Saturday, May 30, 2009

Gee Whiz

As Tim Falconer pointed out, Mr. Gee is not an inspired choice to cover City Hall.

How right he is.

Monday, May 25, 2009

So, Tell Me Ryan, Why Do You Hate Toronto?

Jarvis St. is a major north-south thoroughfare, with five lanes accommodating an estimated 28,000 cars daily. The route is made especially efficient by a reversible centre lane that changes to accommodate morning and evening rush hours.

This would no longer be the case under an ill-thought-out $6 million "streetscape improvement" plan to be considered by Toronto City Council as it meets today and tomorrow. Proponents of the redesign want to do away with the centre lane on Jarvis, which would leave only two lanes running in either direction. Sidewalks would be widened, trees would be planted, and there would be a bike lane.

There is a very real risk that these largely cosmetic changes would add to gridlock in the downtown core. The city's own traffic analysis indicates that travel time along Jarvis St., between Bloor and Queen Sts., would increase from eight minutes to 10 minutes. While admitting that's a large jump, on a percentage basis, staff concluded that the actual addition of just two minutes of travel time is "relatively minor."

I'm really quite comfortable with the Globe being against everything, but The Toronto Star? Really?

This makes me frustrated and angry, and it's an anger and frustration that's 10 years in the making. I want to say more, but it's not worth it -- my complaints will sound petty and stupid. I think I'll try and move to New York instead.


Thursday, May 21, 2009

The Biggest Ideas * The Smartest Men

Keep forgetting to blog this: about a month ago, ideaCity announced its first 21 speakers. Four are women.

You might ask yourself why I keep writing about gender imbalance in relation to idea and essay based journalism. The short answer is that a few years ago, I was an associate producer for CBC's Go. Every week, once we were close to finalizing the line-up, there would be a conference call. Brent Bambury would ask a simple question: how many women do we have on the show this week?

Invariably there would be few or none. The two main producers were male, I was (still am) male. Only Elizabeth, the other associate producer, was female. And without trying, each week we managed to reproduce invisible gender bias. It really stuck with me.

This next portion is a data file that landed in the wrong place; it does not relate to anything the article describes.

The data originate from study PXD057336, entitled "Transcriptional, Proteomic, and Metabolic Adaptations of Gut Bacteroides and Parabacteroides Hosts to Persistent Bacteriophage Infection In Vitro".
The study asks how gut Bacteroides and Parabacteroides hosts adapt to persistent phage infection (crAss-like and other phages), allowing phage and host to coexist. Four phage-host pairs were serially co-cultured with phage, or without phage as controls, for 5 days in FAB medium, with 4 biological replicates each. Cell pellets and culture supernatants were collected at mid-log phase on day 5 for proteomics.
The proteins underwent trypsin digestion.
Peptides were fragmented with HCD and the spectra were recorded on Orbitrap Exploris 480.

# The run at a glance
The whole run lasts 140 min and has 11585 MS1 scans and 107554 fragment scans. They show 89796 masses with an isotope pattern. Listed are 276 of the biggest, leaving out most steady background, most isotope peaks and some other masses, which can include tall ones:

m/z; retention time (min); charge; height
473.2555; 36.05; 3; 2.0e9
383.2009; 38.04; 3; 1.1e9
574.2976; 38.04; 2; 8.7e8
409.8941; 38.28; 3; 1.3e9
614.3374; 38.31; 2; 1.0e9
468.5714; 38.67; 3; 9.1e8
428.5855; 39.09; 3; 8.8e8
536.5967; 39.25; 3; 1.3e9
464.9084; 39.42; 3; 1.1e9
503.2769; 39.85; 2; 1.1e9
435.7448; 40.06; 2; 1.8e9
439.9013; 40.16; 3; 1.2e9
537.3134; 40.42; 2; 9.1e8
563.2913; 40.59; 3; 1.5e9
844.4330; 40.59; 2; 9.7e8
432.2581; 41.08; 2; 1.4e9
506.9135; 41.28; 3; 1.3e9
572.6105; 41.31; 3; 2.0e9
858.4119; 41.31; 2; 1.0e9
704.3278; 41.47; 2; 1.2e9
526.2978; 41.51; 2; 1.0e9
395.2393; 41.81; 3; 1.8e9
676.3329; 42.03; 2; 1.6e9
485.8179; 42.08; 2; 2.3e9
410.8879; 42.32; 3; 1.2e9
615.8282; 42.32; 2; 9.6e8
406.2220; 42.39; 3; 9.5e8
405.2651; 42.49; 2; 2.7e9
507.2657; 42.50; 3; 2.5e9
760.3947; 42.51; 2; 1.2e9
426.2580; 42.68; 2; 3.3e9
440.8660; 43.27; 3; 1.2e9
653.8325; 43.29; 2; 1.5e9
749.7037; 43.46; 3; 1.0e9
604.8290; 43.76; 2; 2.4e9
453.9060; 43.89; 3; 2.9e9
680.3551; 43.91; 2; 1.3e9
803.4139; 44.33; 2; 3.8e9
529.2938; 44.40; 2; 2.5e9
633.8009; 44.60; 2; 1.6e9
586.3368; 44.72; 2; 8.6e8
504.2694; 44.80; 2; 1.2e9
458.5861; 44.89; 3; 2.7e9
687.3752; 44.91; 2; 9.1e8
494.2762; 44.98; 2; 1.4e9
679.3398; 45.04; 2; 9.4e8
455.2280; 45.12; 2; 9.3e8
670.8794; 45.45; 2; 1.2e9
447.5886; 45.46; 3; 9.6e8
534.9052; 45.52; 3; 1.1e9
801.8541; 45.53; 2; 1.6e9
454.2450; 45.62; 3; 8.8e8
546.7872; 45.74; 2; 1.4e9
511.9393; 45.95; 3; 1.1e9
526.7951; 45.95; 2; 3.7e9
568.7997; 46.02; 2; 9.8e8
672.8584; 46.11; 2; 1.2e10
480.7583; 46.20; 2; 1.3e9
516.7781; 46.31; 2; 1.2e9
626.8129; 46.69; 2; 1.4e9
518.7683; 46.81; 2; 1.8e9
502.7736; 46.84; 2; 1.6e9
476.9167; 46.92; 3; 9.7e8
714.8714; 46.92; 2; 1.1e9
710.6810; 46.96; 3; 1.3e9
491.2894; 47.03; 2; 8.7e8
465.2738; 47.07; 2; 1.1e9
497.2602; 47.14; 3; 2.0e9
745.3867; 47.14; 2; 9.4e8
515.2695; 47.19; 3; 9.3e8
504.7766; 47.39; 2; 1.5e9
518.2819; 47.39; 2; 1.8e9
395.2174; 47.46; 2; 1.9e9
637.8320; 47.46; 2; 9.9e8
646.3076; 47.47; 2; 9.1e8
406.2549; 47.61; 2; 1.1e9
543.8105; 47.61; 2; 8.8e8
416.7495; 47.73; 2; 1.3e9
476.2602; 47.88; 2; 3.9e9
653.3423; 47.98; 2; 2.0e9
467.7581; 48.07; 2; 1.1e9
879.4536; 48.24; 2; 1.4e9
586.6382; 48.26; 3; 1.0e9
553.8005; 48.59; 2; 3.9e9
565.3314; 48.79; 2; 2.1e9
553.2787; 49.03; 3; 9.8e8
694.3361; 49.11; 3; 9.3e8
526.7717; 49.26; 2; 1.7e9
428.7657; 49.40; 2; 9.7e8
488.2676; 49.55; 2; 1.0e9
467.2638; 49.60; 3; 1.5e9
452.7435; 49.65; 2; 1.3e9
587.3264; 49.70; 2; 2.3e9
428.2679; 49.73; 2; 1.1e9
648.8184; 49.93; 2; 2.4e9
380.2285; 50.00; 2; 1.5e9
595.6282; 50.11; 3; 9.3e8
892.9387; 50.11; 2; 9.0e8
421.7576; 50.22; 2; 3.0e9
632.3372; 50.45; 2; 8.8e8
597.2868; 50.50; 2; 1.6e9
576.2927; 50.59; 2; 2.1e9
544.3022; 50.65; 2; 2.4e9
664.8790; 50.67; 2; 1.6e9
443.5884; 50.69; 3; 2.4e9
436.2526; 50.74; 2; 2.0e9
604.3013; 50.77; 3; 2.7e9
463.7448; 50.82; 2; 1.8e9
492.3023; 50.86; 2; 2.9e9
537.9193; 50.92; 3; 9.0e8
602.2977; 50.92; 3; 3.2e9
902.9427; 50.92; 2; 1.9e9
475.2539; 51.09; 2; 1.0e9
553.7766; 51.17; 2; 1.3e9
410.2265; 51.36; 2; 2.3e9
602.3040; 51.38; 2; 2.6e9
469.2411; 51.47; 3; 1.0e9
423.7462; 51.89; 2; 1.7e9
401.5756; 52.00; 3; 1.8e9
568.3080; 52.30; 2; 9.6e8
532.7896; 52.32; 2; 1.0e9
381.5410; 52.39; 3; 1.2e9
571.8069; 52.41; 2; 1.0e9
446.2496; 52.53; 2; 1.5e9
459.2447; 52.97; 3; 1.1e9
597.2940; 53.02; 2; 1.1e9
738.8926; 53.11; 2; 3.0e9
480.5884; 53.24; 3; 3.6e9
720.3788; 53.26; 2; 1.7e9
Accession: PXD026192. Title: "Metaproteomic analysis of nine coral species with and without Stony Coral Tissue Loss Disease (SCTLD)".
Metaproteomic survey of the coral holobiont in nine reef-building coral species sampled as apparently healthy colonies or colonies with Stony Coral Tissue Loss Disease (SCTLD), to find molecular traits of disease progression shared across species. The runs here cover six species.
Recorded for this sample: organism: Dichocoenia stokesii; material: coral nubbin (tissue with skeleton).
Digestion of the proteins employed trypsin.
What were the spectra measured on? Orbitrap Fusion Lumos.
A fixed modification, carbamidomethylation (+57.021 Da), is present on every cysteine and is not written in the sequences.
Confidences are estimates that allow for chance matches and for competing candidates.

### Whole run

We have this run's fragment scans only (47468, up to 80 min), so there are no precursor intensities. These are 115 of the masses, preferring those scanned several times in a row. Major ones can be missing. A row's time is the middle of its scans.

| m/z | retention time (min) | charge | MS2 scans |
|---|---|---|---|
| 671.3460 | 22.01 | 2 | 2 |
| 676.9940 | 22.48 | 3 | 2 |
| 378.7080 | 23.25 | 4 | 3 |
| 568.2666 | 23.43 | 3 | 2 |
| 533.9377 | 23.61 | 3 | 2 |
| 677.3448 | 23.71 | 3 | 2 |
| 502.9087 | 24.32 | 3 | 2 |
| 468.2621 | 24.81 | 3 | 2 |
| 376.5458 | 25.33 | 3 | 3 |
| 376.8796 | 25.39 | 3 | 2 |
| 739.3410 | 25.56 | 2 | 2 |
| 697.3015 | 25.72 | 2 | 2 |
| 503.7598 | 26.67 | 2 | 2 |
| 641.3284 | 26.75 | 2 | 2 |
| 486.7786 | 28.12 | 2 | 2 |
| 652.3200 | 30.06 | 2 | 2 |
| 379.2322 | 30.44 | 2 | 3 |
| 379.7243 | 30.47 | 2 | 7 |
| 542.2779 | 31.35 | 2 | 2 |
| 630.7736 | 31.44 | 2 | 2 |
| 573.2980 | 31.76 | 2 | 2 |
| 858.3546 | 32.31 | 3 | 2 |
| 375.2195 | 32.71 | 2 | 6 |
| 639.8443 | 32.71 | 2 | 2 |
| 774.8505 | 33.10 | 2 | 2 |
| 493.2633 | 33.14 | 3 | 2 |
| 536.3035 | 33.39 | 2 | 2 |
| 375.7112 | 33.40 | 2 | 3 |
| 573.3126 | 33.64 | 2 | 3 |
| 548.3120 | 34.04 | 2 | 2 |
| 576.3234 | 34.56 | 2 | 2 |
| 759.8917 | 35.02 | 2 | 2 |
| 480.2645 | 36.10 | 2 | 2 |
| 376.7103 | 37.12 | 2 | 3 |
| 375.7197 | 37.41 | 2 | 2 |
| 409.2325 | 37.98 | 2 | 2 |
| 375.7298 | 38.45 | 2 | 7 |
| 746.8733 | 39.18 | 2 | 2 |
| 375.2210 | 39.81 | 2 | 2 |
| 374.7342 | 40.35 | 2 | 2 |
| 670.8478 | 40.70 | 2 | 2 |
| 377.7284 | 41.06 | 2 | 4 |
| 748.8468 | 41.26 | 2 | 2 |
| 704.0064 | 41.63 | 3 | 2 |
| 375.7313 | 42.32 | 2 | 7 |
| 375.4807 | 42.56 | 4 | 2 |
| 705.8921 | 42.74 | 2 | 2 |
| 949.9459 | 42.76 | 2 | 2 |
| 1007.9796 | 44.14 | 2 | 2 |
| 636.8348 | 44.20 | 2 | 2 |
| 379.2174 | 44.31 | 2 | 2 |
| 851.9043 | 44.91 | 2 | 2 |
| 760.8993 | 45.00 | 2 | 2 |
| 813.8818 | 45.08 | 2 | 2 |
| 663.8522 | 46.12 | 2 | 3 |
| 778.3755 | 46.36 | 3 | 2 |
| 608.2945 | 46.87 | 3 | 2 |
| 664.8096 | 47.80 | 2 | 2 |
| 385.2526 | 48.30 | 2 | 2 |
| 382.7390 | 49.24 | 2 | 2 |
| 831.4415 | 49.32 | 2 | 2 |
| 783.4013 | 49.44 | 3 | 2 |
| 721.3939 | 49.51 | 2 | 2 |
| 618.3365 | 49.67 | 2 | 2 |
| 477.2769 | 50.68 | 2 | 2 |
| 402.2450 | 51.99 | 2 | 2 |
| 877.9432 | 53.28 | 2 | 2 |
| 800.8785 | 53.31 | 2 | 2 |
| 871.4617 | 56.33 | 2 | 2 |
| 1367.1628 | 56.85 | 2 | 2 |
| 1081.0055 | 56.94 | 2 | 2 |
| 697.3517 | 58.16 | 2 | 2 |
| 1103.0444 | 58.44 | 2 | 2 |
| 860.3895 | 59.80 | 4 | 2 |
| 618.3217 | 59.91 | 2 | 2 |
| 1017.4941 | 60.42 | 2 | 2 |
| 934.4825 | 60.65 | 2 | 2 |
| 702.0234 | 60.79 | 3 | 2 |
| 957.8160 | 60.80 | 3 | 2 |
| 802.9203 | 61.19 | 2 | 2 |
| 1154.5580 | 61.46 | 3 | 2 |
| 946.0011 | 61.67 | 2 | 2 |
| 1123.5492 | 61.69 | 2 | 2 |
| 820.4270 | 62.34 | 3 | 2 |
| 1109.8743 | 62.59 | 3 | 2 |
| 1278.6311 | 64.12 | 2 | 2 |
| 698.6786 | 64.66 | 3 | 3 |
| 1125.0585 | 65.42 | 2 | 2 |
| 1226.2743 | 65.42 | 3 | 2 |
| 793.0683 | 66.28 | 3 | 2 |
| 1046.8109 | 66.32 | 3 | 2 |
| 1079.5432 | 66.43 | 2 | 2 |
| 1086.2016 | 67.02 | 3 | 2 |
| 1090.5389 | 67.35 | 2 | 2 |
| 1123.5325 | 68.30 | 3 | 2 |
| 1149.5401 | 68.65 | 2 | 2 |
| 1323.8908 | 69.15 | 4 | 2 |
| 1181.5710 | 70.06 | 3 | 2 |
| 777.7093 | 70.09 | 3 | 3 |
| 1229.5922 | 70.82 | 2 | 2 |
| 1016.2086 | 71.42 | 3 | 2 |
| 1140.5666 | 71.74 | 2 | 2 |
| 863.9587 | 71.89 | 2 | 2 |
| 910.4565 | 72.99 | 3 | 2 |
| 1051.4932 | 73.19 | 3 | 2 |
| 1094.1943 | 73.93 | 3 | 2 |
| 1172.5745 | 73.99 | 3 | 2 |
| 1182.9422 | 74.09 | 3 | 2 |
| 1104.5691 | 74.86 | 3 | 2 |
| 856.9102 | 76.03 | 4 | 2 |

So when the Walrus relaunched with almost no female bylines, I thought back to my Go experience. Fixing the problem can be as simple as saying "how many women do we have in the magazine this month?" This is not a quota system, or some other form of affirmative action that enrages the right. It's a simple act of reminder and repetition, but it produces results.

Monday, May 18, 2009

Former SCS Students In Print

In the last few months some of my former U of T SCS students have had their work published. Congrats! Congrats!

Here are the associated links.

Globe and Mail, Facts and Arguments

London Times, book excerpt on pirates in Somalia

Torontoist, about art and Honest Eds

Saturday and Sunday Insight Now Reprints Web Content

In a strange attempt to save money, the Saturday and Sunday Insight sections of the Toronto Star are now reprinting hefty amounts of web content in their print editions. This seems strange, when they could simply provide links to the articles on the Star's website.

Like this:


That takes only one column inch, instead of the dozens of column inches they used to reprint those same articles in their newspaper. I am interested to see how readers react to this. If nobody really notices or cares that Insight is now curating the best of the web and putting it onto newsprint, a significant chunk of my soul will wither and die.

Tuesday, May 05, 2009

Next, National Post Switches To Phones Without Fives On Them

Remember that old Steven Wright joke, about having a phone without a five on it, and not knowing how long he's had the phone, because his calendar has no sevens? Hard not to think of that when one hears that the National Post won't be publishing on Mondays this summer.